OKAY, FOR A DOLLAR, WHAT’S YOUR GUESS ON THE NEXT BIG-NAME TO PEN A BOOK…AND MORE IMPORTANTLY, DO YOU CARE?
If you couldn’t already guess from that introduction, it’s Billy Eichner, star and host of Funny or Die and Fuse’s Billy On the Street. The comedian, who on his show, prances around New York City, screaming questions at people about what they know or like about celebrities and pop culture, has recently signed a publishing deal with Hachette Grand Publishing, according to Entertainment Weekly.
It’s not clear what the book will detail, but on Eichner’s Tumblr page, he mentioned “This book is for anyone obsessed with show business, pop culture, social media and lots of other fun topics that fill our days as we hurtle helplessly towards accidents, illness, infidelity and death.”
That’s about what I guess I’d expect from the pop culture obsessed man himself! No word on when the new book will be released.
It’s one of the biggest book brawls since the 2012 fight over e-book pricing. Once again, Amazon and Hachette are involved.
This time, according to The New York Times, it’s believed that Amazon wants to offer discounts on Hachette e-books, and apparently negotiations aren’t going well. In fact, they’re going so poorly that Amazon is now supposedly delaying shipment of some Hachette books and preventing preorders of some Hachette books.
It would seem that this is a battle strictly between Amazon and Hachette, but rather, it appears to be the start of a war between Amazon and many publishing companies, as Jonathan Mahler explains.
As part of Hachette’s antitrust settlement with the government, the company agreed to allow Amazon to continue to discount the price of e-books for two years. That agreement has expired, and for some reason — no one is sure why — Hachette is the first publisher to find itself in the position of negotiating a new one.
Other publishers are holding their breath. It is in their interests for [Hachette Book Group’s chief executive] Mr. Pietsch to drive a hard bargain, and they are cheering him on, but silently. They have their own relationships with Amazon to protect […]
So is the squabble close to being resolved? Doesn’t seem that way, but with many of the details of the negotiations being kept under wraps, it’s hard to know exactly what’s going on and when it may finally end.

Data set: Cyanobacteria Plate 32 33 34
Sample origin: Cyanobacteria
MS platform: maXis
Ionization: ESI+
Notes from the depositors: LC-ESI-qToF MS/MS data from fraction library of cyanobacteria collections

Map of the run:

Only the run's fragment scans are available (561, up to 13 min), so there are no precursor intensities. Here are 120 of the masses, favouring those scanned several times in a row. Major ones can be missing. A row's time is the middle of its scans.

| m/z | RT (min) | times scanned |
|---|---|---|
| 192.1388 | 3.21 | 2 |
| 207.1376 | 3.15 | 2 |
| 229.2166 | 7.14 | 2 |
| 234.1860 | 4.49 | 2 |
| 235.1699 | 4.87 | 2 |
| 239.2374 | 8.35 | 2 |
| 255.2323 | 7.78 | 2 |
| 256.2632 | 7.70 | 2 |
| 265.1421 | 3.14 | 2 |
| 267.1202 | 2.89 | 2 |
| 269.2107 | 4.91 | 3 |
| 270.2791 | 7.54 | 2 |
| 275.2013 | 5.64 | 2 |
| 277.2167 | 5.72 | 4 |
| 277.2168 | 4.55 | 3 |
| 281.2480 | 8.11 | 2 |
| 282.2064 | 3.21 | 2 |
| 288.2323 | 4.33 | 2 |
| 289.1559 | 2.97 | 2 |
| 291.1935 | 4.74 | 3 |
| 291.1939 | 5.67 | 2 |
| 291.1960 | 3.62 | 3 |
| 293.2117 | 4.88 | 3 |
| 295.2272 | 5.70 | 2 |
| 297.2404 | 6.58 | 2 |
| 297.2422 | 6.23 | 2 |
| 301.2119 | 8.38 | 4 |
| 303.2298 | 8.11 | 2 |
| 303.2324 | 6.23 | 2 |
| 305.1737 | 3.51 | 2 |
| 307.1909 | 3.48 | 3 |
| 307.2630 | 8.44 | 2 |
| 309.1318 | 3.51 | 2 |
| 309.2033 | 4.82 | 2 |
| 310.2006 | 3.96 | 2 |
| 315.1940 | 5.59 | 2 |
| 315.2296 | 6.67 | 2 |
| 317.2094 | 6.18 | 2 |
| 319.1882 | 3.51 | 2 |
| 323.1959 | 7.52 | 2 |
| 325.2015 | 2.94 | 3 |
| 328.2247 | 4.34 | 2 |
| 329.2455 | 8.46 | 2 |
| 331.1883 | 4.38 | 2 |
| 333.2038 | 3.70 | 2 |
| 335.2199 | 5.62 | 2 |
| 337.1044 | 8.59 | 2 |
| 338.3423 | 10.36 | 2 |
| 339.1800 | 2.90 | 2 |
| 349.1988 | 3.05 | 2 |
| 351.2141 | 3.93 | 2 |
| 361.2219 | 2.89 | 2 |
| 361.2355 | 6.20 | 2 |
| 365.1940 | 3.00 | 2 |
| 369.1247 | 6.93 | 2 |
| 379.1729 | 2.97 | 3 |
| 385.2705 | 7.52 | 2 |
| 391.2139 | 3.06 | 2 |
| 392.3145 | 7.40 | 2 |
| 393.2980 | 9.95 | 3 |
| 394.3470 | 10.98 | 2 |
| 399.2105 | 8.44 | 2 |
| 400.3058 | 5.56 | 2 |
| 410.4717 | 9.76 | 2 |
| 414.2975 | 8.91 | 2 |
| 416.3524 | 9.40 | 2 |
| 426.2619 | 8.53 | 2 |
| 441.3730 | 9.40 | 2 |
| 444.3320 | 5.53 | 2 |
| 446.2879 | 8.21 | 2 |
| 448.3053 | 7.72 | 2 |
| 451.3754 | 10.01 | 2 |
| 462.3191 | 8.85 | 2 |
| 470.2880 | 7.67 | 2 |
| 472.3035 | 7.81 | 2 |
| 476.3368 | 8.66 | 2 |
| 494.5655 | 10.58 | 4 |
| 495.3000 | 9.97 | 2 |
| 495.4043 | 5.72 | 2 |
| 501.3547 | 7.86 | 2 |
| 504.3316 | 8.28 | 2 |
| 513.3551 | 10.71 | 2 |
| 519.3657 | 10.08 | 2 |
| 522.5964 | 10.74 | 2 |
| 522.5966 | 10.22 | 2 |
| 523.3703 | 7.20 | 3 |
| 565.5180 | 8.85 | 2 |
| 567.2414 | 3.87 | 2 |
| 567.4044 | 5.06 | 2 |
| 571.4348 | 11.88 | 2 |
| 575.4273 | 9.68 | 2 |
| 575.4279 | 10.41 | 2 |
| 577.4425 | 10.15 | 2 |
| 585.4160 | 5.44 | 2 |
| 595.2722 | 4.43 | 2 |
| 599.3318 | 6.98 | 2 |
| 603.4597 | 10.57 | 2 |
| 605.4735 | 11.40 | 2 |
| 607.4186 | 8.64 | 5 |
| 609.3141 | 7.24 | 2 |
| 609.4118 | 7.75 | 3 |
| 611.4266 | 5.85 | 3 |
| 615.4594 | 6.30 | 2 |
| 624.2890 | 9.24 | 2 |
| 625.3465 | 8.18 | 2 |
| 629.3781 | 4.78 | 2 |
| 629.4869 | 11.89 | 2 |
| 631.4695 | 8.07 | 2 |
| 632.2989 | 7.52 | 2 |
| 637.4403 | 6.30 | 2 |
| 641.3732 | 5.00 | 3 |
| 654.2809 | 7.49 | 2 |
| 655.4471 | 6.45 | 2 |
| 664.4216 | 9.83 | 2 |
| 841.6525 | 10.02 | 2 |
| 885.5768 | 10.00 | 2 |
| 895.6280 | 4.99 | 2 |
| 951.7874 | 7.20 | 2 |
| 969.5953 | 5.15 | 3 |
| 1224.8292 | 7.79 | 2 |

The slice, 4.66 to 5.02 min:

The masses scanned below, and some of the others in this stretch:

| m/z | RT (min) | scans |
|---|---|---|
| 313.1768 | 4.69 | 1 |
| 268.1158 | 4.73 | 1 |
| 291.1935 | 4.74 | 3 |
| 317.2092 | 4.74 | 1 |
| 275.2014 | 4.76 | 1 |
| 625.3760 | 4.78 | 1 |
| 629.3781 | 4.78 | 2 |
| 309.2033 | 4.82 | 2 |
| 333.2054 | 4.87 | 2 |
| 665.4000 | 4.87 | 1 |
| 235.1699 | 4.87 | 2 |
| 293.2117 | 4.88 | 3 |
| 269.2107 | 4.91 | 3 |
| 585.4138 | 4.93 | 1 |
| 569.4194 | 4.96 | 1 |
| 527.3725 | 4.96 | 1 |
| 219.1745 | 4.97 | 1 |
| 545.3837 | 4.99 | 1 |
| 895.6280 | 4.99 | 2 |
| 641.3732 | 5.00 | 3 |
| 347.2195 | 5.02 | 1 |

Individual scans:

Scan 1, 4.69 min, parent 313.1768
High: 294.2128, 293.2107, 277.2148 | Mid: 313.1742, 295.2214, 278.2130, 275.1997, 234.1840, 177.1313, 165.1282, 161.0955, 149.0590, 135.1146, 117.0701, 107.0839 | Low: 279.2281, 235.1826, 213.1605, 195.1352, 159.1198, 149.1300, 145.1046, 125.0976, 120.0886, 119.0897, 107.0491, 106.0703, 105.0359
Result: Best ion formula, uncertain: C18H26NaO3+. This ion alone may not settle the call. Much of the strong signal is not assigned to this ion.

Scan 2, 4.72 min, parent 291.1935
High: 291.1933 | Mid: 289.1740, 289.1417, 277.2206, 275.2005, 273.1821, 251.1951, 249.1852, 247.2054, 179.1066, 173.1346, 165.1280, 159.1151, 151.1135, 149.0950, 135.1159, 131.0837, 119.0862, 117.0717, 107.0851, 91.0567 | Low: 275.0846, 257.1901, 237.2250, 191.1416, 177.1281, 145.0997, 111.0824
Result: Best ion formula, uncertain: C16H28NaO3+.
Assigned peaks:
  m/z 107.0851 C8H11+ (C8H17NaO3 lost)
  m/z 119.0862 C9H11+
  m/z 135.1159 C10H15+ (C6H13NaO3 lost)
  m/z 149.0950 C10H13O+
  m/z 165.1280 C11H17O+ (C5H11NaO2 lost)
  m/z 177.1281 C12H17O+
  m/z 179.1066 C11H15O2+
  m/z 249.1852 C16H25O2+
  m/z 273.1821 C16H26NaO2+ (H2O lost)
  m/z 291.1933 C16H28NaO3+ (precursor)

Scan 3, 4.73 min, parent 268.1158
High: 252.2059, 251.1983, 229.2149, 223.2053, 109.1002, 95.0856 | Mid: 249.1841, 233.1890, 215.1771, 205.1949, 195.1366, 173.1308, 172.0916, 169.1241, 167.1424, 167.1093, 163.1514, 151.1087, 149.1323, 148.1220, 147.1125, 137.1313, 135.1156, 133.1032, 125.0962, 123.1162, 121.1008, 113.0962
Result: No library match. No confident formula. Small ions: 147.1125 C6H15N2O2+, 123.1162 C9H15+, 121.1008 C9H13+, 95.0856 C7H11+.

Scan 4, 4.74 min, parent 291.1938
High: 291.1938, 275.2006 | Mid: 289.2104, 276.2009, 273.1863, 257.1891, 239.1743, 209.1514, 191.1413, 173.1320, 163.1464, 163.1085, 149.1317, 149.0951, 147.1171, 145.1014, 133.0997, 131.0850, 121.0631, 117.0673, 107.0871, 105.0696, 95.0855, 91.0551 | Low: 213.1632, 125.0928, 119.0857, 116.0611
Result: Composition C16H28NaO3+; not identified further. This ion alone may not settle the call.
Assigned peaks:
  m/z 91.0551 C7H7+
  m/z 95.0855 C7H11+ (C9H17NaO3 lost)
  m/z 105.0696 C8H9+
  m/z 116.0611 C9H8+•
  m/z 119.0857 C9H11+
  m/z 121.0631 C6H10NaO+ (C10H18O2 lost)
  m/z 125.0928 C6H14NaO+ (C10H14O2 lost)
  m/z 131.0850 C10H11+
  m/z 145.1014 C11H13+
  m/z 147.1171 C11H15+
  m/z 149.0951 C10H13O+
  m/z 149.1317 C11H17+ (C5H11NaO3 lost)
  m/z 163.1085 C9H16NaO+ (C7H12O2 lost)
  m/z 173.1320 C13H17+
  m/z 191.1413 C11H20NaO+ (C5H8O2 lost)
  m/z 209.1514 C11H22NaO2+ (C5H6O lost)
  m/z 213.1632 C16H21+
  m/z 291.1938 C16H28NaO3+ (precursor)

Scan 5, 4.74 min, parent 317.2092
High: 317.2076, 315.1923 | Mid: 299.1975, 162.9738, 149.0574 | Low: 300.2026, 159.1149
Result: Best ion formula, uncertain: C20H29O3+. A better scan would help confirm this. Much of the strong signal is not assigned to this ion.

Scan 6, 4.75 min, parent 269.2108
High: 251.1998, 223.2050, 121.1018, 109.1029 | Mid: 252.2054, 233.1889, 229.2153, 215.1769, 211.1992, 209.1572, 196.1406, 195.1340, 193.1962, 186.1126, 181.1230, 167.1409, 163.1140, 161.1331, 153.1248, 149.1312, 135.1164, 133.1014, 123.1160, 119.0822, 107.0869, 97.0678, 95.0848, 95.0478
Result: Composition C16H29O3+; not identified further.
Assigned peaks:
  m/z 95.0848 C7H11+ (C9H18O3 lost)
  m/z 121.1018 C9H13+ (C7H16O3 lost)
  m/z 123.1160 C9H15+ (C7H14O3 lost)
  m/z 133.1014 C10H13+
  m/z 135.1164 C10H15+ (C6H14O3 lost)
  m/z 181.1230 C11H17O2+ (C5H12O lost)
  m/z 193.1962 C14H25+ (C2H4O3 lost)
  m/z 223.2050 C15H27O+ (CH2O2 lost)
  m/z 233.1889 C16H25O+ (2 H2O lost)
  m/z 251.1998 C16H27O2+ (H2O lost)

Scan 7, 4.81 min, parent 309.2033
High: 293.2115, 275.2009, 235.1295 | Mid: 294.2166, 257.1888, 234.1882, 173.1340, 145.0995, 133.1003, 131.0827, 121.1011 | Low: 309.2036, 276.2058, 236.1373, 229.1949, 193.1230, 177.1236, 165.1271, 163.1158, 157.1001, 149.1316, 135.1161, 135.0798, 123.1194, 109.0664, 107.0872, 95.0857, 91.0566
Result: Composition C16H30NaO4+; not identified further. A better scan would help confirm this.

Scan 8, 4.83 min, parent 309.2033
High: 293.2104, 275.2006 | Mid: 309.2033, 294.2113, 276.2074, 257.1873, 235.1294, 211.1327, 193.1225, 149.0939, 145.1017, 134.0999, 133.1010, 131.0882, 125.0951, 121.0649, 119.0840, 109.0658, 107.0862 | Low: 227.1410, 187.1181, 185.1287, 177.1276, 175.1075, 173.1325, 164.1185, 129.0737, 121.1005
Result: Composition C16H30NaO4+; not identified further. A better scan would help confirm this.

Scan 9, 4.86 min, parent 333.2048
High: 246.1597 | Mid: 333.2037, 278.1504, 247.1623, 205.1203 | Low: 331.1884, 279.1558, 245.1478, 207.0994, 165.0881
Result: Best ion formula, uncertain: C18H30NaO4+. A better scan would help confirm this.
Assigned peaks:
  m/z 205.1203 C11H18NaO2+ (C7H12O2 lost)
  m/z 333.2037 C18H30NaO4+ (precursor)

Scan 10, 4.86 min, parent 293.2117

It’s been months since the e-book pricing lawsuit began. Now that some parties have reached a settlement agreement, people are starting to receive emails from Amazon and Barnes & Noble about receiving e-book refunds.
According to The Telegraph, Amazon was first to send out the emails, explaining that those who purchased e-books that appeared on The New York Times Bestseller List between April 2010 and May 2012 from the web site would receive $1.32 per book. Non-bestsellers would be worth 30 cents in refunds. The refunds aren’t expected to come in until early 2013.
I personally received a similar email from Barnes & Noble about the refunds. Here’s an excerpt:
Although we are required to notify you now of the settlements, there is nothing you need to do to receive the credits as you will receive them automatically in the form of an electronic gift certificate sent via email. Once the settlements’ claim period ends, the Attorneys General will calculate the amount of your credits. If the Court gives final approval to the settlements, we expect to be able to send you your gift certificate in the first half of 2013.
Hachette, HarperCollins, and Simon & Schuster will be compensating for the refunds, since they agreed to the settlement. Penguin Group, Macmillan, and Apple will be taken to court.
A few months ago, I told you about a possible lawsuit involving a number of publishers who allegedly raised e-book prices illegally. I then reported that three of those publishers had reached a settlement. Well now, we know the details of that settlement.
According to the L.A. Times, Hachette, HarperCollins, and Simon & Schuster have agreed to pay a total of $69 million. The lawsuit was brought about when publishers started setting the prices of e-books, instead of retailers; thus, giving themselves a good portion of the sales. Despite the settlement, they don’t admit they’ve done anything wrong, stating “their actions were merely parallel, unilateral, or justified by market forces and completely legal.”
So how does this affect you? It means that if you bought an e-book anytime between April 1, 2010 and May 21, 2012, you’ll get some money back. However, it probably won’t amount to very much, as Carolyn Kellogg explains.
Publishers will payconsumers $1.32 for each bestselling title they purchased, 32 cents for books that were less than a year old but not bestsellers, and 25 cents for older e-books. Even devoted readers won’t wind up with much more than the cost of a new e-book or two. Conveniently, refunds will appear in e-book buyers’ online accounts on iTunes, Amazon and Barnes & Noble. Readers who purchased e-books through Google or Sony’s storefronts will receive a check, and others can opt to. They can also opt not to receive any rebate at all.
I’m thinking I’ll probably get some money back, but based on what Kellogg says, I likely won’t even realize that anything’s been deposited back into my account. What do you guys think? Do you think these publishers have coughed up enough dough? Or not as much as they should have?